Officials said photos of U.S. citizens are deleted once their identity has been confirmed. With noncitizens, photos taken when they arrive are stored in CBP’s system for 75 years. Photos taken when they depart are deleted after 14 days.
But critics who have watched the rapid deployment of the technology say there are trade-offs for that convenience. Once the system is in place, they say, there are no guarantees that it won’t be expanded.
“We need to take a step back because there will be consequences that we might not think about unless we sit down and have a meaningful discussion,” said Scott, of the Electronic Privacy Information Center.
There also are questions about the legality of collecting biometric information from U.S. citizens.
A study last year by researchers at Georgetown University Law School’s Center on Privacy and Technology noted that while Congress has passed legislation authorizing the collection of biometric data from noncitizens, it has never explicitly authorized the collection of that information from citizens.
“If Congress had wanted to tell DHS to collect Americans’ biometrics at the border, it could easily have done so,” the report’s authors wrote. “It never has. Without explicit authorization, DHS cannot and should not be scanning the faces of Americans as they depart on international flights, as it is currently doing.”
It’s also unclear whether the scans are more effective than the previous system that used data from passports and other travel documents to identify people. A 2014 study by the Immigration Task Force of the Bipartisan Policy Center said biometric exit records “offer mixed value” for the government’s efforts to crack down on travelers who overstay their visas.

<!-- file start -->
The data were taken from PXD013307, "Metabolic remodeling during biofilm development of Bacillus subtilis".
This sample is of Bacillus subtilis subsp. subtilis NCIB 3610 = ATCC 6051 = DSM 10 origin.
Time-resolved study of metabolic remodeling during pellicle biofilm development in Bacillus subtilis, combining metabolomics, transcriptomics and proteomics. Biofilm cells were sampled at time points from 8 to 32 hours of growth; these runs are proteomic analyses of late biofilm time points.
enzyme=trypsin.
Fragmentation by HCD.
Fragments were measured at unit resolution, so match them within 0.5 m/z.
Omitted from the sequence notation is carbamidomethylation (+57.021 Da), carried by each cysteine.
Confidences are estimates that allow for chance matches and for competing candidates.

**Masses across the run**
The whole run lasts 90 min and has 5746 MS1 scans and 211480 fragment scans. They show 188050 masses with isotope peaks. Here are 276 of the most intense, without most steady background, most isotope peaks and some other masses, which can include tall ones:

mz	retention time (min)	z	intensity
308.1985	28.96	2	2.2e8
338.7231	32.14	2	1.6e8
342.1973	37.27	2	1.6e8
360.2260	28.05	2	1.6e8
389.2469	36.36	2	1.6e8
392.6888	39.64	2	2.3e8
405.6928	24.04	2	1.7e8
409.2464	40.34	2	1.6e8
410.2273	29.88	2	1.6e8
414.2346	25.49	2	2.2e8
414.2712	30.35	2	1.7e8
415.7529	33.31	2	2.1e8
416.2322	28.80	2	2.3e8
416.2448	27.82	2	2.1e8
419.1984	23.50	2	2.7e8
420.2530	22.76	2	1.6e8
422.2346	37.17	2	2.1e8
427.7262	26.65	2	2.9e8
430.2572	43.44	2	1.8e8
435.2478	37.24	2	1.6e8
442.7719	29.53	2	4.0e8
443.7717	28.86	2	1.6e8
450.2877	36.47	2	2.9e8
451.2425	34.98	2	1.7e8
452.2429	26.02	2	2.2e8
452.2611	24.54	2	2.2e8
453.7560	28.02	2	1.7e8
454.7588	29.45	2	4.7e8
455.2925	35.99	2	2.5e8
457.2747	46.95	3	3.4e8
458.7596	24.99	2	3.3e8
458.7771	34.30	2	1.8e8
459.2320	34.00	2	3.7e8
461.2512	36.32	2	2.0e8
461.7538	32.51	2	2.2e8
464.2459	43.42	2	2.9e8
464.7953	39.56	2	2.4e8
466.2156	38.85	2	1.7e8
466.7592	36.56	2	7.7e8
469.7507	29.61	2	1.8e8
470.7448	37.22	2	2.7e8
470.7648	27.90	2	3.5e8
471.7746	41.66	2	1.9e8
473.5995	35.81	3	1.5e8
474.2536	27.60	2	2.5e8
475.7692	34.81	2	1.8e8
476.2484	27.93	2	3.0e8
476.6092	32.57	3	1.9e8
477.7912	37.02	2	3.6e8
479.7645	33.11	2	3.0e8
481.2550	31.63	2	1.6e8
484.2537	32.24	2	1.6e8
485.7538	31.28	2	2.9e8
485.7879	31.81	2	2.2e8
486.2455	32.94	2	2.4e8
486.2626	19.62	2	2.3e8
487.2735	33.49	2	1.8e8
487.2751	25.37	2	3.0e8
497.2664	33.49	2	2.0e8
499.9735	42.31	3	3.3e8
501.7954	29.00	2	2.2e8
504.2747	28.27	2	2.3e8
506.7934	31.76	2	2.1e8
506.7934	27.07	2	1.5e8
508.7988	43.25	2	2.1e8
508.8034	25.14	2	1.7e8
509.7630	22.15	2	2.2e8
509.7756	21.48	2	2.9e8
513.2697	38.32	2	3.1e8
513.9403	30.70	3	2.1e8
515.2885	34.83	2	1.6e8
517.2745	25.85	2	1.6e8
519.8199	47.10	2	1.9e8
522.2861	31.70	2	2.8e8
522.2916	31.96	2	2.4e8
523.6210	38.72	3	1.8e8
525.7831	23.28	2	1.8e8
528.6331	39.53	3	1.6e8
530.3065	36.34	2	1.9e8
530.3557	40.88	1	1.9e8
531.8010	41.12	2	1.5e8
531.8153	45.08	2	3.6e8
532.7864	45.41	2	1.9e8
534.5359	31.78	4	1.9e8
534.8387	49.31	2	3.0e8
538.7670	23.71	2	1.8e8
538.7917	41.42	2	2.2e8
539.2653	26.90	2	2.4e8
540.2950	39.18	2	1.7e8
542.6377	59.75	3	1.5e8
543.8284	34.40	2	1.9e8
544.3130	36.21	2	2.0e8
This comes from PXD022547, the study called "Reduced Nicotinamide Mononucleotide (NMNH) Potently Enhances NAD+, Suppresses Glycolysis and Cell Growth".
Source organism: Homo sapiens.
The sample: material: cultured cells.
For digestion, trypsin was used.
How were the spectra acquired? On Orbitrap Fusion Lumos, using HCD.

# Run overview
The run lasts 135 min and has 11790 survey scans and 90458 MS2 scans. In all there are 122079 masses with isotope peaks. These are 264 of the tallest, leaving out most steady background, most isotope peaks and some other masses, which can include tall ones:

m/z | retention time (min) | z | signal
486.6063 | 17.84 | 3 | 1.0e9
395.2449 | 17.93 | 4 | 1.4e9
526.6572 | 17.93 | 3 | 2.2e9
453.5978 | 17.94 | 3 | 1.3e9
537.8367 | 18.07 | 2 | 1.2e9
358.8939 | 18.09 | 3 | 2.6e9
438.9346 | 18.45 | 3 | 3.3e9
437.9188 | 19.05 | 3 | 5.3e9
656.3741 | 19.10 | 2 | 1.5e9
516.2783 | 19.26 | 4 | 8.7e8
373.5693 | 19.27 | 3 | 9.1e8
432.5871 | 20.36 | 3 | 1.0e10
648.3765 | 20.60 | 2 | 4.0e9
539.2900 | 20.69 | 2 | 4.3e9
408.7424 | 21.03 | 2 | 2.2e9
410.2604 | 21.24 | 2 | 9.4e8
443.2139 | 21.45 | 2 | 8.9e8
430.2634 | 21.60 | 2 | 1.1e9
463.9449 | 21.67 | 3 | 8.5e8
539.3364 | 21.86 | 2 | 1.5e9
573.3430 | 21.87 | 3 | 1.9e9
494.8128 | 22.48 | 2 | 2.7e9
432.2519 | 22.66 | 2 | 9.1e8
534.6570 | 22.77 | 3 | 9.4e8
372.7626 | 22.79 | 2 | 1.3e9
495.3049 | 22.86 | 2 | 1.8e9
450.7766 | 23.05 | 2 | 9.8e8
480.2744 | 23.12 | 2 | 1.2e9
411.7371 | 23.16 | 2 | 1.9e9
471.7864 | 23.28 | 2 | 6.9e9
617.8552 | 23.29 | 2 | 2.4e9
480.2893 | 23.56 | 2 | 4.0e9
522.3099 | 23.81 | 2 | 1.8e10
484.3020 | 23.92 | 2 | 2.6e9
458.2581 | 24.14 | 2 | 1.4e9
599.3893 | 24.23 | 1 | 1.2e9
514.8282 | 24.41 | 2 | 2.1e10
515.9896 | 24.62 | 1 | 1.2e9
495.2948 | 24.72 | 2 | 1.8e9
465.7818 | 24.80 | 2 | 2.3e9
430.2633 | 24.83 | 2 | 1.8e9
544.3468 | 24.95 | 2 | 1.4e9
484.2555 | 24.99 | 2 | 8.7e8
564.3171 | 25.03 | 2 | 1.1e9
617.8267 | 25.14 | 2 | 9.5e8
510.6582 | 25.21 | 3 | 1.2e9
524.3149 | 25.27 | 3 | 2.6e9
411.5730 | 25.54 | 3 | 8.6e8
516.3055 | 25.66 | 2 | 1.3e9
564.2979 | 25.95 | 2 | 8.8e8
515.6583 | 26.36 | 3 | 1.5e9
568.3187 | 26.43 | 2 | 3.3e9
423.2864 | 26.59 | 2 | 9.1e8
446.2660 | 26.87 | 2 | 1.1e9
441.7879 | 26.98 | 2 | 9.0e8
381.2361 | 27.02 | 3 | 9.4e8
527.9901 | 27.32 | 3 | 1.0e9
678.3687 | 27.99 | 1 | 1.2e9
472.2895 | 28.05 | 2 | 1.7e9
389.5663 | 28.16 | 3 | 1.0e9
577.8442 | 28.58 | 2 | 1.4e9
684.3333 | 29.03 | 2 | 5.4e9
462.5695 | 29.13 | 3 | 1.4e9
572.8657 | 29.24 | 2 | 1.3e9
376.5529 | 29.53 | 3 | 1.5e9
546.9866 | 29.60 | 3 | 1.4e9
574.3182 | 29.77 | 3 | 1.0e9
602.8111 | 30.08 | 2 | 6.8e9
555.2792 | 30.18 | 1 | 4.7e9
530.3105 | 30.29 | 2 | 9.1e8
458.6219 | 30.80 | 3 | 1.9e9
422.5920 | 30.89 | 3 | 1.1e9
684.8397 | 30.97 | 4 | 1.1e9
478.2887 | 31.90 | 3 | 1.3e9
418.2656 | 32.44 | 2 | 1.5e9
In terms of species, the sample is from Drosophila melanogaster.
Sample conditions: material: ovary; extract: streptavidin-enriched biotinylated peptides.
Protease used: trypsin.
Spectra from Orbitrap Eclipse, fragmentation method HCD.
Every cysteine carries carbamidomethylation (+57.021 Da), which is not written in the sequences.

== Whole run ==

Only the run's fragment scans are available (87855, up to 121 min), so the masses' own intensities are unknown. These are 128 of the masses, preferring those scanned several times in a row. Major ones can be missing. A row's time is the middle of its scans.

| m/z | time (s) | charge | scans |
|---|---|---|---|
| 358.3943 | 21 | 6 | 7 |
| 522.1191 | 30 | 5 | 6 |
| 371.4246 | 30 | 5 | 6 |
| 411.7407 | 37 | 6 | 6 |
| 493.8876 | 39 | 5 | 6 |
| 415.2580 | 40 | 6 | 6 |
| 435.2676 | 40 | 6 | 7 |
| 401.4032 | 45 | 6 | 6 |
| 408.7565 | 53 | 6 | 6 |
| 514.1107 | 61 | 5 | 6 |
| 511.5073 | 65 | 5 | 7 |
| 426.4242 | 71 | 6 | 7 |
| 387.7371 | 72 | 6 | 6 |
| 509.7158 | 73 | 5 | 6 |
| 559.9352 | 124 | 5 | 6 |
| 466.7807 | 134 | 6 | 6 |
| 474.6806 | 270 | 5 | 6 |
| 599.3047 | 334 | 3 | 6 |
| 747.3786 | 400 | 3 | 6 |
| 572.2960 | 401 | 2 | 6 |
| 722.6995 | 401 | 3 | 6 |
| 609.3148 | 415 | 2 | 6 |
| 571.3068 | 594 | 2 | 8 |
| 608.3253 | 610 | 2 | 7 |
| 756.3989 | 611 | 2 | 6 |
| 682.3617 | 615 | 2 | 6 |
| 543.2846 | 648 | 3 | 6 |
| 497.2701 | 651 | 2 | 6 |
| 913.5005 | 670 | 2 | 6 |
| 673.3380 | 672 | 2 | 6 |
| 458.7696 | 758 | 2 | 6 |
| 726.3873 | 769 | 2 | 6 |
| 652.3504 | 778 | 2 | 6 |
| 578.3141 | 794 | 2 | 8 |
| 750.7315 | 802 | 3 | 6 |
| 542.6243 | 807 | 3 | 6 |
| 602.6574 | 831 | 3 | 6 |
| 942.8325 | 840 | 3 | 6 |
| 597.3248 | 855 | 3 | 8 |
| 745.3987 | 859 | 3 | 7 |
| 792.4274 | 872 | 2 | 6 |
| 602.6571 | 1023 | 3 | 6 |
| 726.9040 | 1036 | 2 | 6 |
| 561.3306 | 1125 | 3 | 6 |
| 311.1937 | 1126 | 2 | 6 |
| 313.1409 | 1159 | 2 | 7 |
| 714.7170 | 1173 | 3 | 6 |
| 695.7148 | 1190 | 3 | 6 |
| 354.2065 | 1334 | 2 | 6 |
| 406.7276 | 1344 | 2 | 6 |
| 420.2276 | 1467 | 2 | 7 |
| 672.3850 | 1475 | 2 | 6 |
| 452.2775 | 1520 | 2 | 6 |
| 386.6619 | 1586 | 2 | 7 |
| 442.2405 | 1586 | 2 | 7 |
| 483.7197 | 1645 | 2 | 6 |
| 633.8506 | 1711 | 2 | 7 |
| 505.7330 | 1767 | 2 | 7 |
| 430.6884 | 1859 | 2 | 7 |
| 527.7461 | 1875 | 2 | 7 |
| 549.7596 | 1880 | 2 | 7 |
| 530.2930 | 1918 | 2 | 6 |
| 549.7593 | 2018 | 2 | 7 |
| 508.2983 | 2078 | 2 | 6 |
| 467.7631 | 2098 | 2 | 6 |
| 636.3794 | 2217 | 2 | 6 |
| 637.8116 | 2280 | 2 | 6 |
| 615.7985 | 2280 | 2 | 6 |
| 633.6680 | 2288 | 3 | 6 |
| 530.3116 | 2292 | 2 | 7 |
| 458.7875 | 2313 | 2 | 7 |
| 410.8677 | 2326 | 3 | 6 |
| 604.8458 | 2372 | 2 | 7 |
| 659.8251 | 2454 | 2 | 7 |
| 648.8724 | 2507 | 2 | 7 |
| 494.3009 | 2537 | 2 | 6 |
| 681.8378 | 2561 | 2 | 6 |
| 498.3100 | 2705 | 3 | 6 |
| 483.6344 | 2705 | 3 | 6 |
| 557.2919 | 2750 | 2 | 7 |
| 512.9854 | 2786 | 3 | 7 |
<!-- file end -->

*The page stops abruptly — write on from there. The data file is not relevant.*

The Georgetown report noted that the scans are less effective at correctly identifying people depending on their race or gender and said that Homeland Security’s own data found that the system rejected as many as 1 in 25 travelers — even though they had valid travel documents.
CBP officials say their system is able to match travelers who have photographs in existing government databases in less than two seconds 99 percent of the time.
“We are not seeing any bias on say, ethnic differences, gender differences,” said CBP’s Wagner. “We are not seeing any noticeable bias.”
And then there is the worry about how the information is used.
“Even if they’re pitching it every two weeks, it’s a very ripe set of data that can be misused,” Schwartz said. “They say it’s for catching people for using fake IDs, but it could be very tempting to expand the system.”
Schwartz said it is important to remember that DHS is focused on security.
“It’s not their mission to protect our privacy,” he noted.
Privacy advocates like Schwartz and Scott said officials should put off expanding the program until there is more discussion about its implications.
CBP is undergoing the federal rulemaking process that would allow members of the public to comment on the system’s deployment.
The agency has found bipartisan allies in Congress, including Sens. Edward J. Markey (D-Mass.) and Mike Lee (R-Utah) who in letters to DHS Secretary Kirstjen Nielsen urged the agency to go through the formal rulemaking process.
“We believe this formal rulemaking will provide DHS with an opportunity to address the concerns previously raised by us as well as other stakeholders, including airlines, airports, and privacy advocates,” Markey and Lee wrote. “It will also ensure a full vetting of this potentially sweeping program that could impact every American leaving this country by airport.”